Also, another new experience for me was to get a taste of English soccer madness, On Thursday, Everton clashed with the local club FC Nuremberg. Near our hotel was some English pub presumably showing the action. But that pub was way too small for the hundreds of English fans who had crossed over from England to see the match. The fans were all over the street in front of our hotel. Banners were waved proudly, beer was flowing at will and people were high even two hours before the match. The German police were, of course, on standby to ensure things did not ugly, which can happen fast as historical evidence suggests. But to walk down that street (and avoid bumping into a group of rowdy fans or tripping over a crate of beer lying on the road) that day was some experience. And yes, Everton won that game, so I can imagine even wilder partying that night. Thankfully, by next morning, the street (alongwith the thrash on it) was clear.

The saddest part of the trip is, of course, missing Diwali !! Anyways, here’s wishing all the readers of this blog, and their friends and families, a fantastic Diwali !!! May the lights of Diwali illuminate your road to happiness and prosperity !!!


Monday, November 05, 2007

The Perils of credit...

‘Recovery Agent claims another life’ said one of the headlines today. This was not an isolated case. I remember having read at least three such headlines over the past month. The thread is common: someone takes credit for varying reasons, cannot pay up the bank and is hassled by recovery agents (sometimes to the extreme). When this crosses the limit, the ‘poor’ soul has no way but to take his life. The recovery agents are then taken to task, the banks are warned against indulging in such practices and life goes on, until the next such incident.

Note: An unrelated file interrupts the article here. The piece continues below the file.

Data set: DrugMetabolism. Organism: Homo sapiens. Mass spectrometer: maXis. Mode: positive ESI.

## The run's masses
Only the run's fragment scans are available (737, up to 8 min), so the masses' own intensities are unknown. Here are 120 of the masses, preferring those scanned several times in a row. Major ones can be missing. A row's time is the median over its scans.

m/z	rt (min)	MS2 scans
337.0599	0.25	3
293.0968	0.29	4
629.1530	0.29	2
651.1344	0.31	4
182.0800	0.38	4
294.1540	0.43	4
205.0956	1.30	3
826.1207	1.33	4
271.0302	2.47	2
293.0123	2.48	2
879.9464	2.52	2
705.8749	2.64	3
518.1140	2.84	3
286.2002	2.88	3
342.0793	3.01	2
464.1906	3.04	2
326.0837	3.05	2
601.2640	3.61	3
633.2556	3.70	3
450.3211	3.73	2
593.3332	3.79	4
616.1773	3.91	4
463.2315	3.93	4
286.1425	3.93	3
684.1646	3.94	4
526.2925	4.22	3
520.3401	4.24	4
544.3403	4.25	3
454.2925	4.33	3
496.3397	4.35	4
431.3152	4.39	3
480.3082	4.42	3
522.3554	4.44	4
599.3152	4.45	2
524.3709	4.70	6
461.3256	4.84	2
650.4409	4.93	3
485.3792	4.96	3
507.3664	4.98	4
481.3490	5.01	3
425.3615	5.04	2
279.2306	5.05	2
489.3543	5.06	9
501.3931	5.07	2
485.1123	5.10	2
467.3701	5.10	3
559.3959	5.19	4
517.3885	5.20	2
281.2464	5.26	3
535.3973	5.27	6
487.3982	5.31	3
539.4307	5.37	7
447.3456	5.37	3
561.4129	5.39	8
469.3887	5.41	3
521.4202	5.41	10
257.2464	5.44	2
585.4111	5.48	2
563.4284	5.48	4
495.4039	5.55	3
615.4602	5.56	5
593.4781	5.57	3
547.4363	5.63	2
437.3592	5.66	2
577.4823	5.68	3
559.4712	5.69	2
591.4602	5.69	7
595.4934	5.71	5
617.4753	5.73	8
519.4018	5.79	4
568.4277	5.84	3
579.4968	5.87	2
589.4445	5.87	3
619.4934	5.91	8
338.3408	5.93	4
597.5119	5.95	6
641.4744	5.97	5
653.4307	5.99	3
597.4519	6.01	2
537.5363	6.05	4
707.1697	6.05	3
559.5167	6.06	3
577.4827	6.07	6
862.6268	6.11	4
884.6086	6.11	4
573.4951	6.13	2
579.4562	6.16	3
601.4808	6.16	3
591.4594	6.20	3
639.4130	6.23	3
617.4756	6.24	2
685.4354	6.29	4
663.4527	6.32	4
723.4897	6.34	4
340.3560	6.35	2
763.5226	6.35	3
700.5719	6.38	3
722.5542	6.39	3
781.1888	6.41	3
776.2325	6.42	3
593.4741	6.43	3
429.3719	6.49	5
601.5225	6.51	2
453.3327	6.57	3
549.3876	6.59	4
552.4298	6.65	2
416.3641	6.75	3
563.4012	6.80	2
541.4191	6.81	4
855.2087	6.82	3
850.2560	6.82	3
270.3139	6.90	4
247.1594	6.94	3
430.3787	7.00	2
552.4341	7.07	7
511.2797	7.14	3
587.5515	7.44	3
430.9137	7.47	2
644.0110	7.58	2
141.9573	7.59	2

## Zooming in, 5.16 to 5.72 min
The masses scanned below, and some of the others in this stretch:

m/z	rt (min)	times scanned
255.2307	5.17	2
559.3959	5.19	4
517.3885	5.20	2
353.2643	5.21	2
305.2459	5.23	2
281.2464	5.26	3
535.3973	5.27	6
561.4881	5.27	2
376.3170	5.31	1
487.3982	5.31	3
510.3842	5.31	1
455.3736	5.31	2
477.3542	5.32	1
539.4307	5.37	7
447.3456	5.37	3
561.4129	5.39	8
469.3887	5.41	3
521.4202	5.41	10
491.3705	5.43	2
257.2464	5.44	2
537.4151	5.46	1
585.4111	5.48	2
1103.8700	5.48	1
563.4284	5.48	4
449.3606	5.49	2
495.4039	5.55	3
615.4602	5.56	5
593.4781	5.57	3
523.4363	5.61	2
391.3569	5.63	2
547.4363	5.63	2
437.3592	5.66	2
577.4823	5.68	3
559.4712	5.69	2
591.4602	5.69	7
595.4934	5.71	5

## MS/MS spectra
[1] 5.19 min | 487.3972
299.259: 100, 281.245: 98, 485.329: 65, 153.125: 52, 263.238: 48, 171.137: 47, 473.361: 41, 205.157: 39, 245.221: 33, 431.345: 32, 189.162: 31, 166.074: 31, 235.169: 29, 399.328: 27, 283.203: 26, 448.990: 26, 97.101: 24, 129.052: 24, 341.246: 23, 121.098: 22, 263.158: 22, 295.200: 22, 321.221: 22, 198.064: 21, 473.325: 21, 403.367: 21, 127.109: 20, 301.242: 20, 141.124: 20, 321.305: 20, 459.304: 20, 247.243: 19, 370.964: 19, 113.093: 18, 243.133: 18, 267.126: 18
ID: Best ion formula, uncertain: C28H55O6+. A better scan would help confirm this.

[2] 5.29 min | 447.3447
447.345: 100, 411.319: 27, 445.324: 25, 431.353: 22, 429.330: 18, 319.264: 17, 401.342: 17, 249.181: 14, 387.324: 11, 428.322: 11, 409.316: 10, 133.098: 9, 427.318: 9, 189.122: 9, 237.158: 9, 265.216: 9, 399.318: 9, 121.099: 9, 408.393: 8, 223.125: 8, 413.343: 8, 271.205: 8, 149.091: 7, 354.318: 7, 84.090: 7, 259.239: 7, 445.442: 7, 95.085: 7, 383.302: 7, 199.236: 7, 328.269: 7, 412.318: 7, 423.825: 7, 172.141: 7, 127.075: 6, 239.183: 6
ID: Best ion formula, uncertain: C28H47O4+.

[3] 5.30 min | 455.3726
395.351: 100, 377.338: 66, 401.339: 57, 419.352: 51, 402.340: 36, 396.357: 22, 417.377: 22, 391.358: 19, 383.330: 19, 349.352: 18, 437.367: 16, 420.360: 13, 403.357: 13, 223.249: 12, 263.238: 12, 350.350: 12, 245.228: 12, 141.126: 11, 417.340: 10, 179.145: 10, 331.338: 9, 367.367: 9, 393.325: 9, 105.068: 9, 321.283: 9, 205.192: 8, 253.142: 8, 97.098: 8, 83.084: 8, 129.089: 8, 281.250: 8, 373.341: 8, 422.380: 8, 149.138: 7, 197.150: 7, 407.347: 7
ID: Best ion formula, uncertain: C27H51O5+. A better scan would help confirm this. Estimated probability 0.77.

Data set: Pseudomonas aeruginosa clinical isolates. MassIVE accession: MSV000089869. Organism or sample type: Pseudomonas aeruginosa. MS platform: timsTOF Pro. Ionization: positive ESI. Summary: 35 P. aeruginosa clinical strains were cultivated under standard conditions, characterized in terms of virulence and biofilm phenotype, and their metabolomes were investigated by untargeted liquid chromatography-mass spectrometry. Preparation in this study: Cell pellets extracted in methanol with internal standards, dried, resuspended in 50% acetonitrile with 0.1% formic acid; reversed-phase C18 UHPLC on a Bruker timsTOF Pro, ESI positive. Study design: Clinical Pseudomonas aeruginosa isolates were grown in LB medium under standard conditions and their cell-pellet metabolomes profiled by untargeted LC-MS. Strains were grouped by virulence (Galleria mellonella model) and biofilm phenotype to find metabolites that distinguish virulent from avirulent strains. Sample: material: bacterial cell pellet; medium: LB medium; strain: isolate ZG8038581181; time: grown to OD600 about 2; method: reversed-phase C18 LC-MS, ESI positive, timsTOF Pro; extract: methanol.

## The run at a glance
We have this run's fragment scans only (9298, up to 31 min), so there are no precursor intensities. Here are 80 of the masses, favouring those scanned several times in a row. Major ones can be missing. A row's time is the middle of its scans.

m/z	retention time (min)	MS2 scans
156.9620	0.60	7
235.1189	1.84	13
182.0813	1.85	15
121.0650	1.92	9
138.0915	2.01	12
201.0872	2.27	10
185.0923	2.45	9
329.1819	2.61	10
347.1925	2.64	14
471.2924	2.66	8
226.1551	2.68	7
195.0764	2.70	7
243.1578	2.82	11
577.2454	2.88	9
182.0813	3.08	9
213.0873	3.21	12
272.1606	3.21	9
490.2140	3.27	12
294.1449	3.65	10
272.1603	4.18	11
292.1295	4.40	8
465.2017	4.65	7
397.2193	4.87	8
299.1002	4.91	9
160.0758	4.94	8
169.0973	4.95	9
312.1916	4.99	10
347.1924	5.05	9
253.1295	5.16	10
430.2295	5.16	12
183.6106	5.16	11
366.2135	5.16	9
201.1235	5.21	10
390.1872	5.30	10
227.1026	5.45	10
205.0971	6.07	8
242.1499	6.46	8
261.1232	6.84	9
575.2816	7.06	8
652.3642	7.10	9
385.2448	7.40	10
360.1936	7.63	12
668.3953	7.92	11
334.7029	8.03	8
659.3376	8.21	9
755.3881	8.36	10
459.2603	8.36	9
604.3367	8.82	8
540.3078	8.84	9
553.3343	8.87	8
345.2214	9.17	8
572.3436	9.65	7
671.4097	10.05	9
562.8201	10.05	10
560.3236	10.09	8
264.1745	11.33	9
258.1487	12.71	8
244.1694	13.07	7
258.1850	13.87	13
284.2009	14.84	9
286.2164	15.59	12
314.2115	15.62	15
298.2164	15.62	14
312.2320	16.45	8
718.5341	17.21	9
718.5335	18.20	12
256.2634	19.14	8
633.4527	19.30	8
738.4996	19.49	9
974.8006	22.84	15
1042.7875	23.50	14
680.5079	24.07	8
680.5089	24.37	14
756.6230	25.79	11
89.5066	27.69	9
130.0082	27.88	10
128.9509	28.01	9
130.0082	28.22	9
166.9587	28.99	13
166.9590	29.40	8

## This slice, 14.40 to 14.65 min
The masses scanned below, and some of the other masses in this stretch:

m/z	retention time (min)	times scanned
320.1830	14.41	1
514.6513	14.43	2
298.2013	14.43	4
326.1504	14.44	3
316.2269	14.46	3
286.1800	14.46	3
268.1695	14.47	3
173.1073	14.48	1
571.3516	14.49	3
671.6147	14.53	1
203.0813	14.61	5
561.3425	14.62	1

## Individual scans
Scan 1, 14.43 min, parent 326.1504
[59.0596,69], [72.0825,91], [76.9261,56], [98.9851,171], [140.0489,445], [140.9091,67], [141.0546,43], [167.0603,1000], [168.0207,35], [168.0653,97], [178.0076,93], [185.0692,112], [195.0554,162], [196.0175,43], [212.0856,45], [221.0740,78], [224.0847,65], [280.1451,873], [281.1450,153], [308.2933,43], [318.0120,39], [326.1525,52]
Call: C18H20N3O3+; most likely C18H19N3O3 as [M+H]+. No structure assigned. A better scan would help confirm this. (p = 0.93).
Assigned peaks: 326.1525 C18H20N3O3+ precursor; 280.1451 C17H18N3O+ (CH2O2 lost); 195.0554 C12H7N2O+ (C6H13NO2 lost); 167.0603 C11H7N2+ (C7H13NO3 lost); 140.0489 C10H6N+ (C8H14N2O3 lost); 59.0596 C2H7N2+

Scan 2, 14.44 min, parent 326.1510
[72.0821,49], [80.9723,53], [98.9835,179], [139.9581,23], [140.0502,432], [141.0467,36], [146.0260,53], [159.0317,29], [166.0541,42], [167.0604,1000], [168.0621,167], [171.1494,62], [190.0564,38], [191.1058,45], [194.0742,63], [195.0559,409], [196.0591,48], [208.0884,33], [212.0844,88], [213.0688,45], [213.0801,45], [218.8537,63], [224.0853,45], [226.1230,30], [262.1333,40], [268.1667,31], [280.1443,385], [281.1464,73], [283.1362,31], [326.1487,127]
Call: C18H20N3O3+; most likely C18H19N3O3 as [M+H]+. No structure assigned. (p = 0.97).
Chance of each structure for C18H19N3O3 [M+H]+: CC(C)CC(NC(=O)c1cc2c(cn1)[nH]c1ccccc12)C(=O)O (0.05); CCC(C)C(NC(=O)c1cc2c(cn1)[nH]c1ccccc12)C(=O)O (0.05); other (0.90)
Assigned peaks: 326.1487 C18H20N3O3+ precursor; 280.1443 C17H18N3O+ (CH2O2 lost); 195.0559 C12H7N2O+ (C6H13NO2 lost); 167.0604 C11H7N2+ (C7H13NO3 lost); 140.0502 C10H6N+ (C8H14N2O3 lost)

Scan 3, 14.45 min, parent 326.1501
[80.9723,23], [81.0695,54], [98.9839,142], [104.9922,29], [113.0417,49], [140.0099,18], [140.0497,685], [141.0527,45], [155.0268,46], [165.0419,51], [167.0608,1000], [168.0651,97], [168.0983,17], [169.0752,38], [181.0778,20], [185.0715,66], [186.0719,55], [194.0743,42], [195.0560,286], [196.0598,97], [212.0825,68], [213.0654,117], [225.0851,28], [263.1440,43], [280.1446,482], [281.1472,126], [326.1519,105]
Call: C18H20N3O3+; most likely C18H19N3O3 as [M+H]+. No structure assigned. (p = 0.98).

Having read these different cases, I most definitely condemn, as the media has done too, the methodology of hiring recovery agents and the acts committed by these agents. But somewhere, what has gone unnoticed is the root cause of all this: why to take credit in the first place ? At least today’s case seemed genuine in the sense that the guy had probably taken credit to start his own shop and business. But I am sure that are also cases of people taking credit to buy the next big thing, the next gadget, the next status symbol; and then landing themselves into trouble. This is no doubt abetted by the ease with which credit is available in these days. Today, hardly anyone ‘applies’ for a loan. The banks do the needful. Given that, it comes as no surprise that a small proportion of the borrowers turn defaulters.

In fact, these recent cases are also connected with the recent book that I finished: “Rich Dad Poor Dad” by Robert Kiyoaski. For those who have not read this so far, this is an extremely thought-provoking book in which the author tries to bring out the difference in the basic thought philosophy (when it comes to money) between the rich and the rest. He brings out a number of key points during the course of the book, one of them being that the rich use their money to buy real assets (not those assets as defined by accountants) whereas the middle class uses their money to buy ‘book’ assets (which actually are liabilities because they suck money in the form of maintenance instead of generating money for their owner). I believe this is truer in today’s world where I find a lot of the people I know rushing to buy the latest fad or gadget (especially at my age where one can afford to be more adventurous in investing their well-earned money). As Robert Kiyoaski rightly diagnoses, it is the dearth of ‘financial literacy’ that is responsible for this state of affairs. Most people, he says, are simply not aware of how to make their money work for them. This results in a never-ending rat race where people continue to work hard, get their increments and promotions only to invest them poorly and find themselves short of money after some time, followed by some more hard work.

I strongly recommend that every reader of this piece gets a copy of ‘Rich Dad Poor Dad’ as soon as possible and experiences the power of financial literacy, thus enabling him to harness the power of money and make it his slave rather than his master.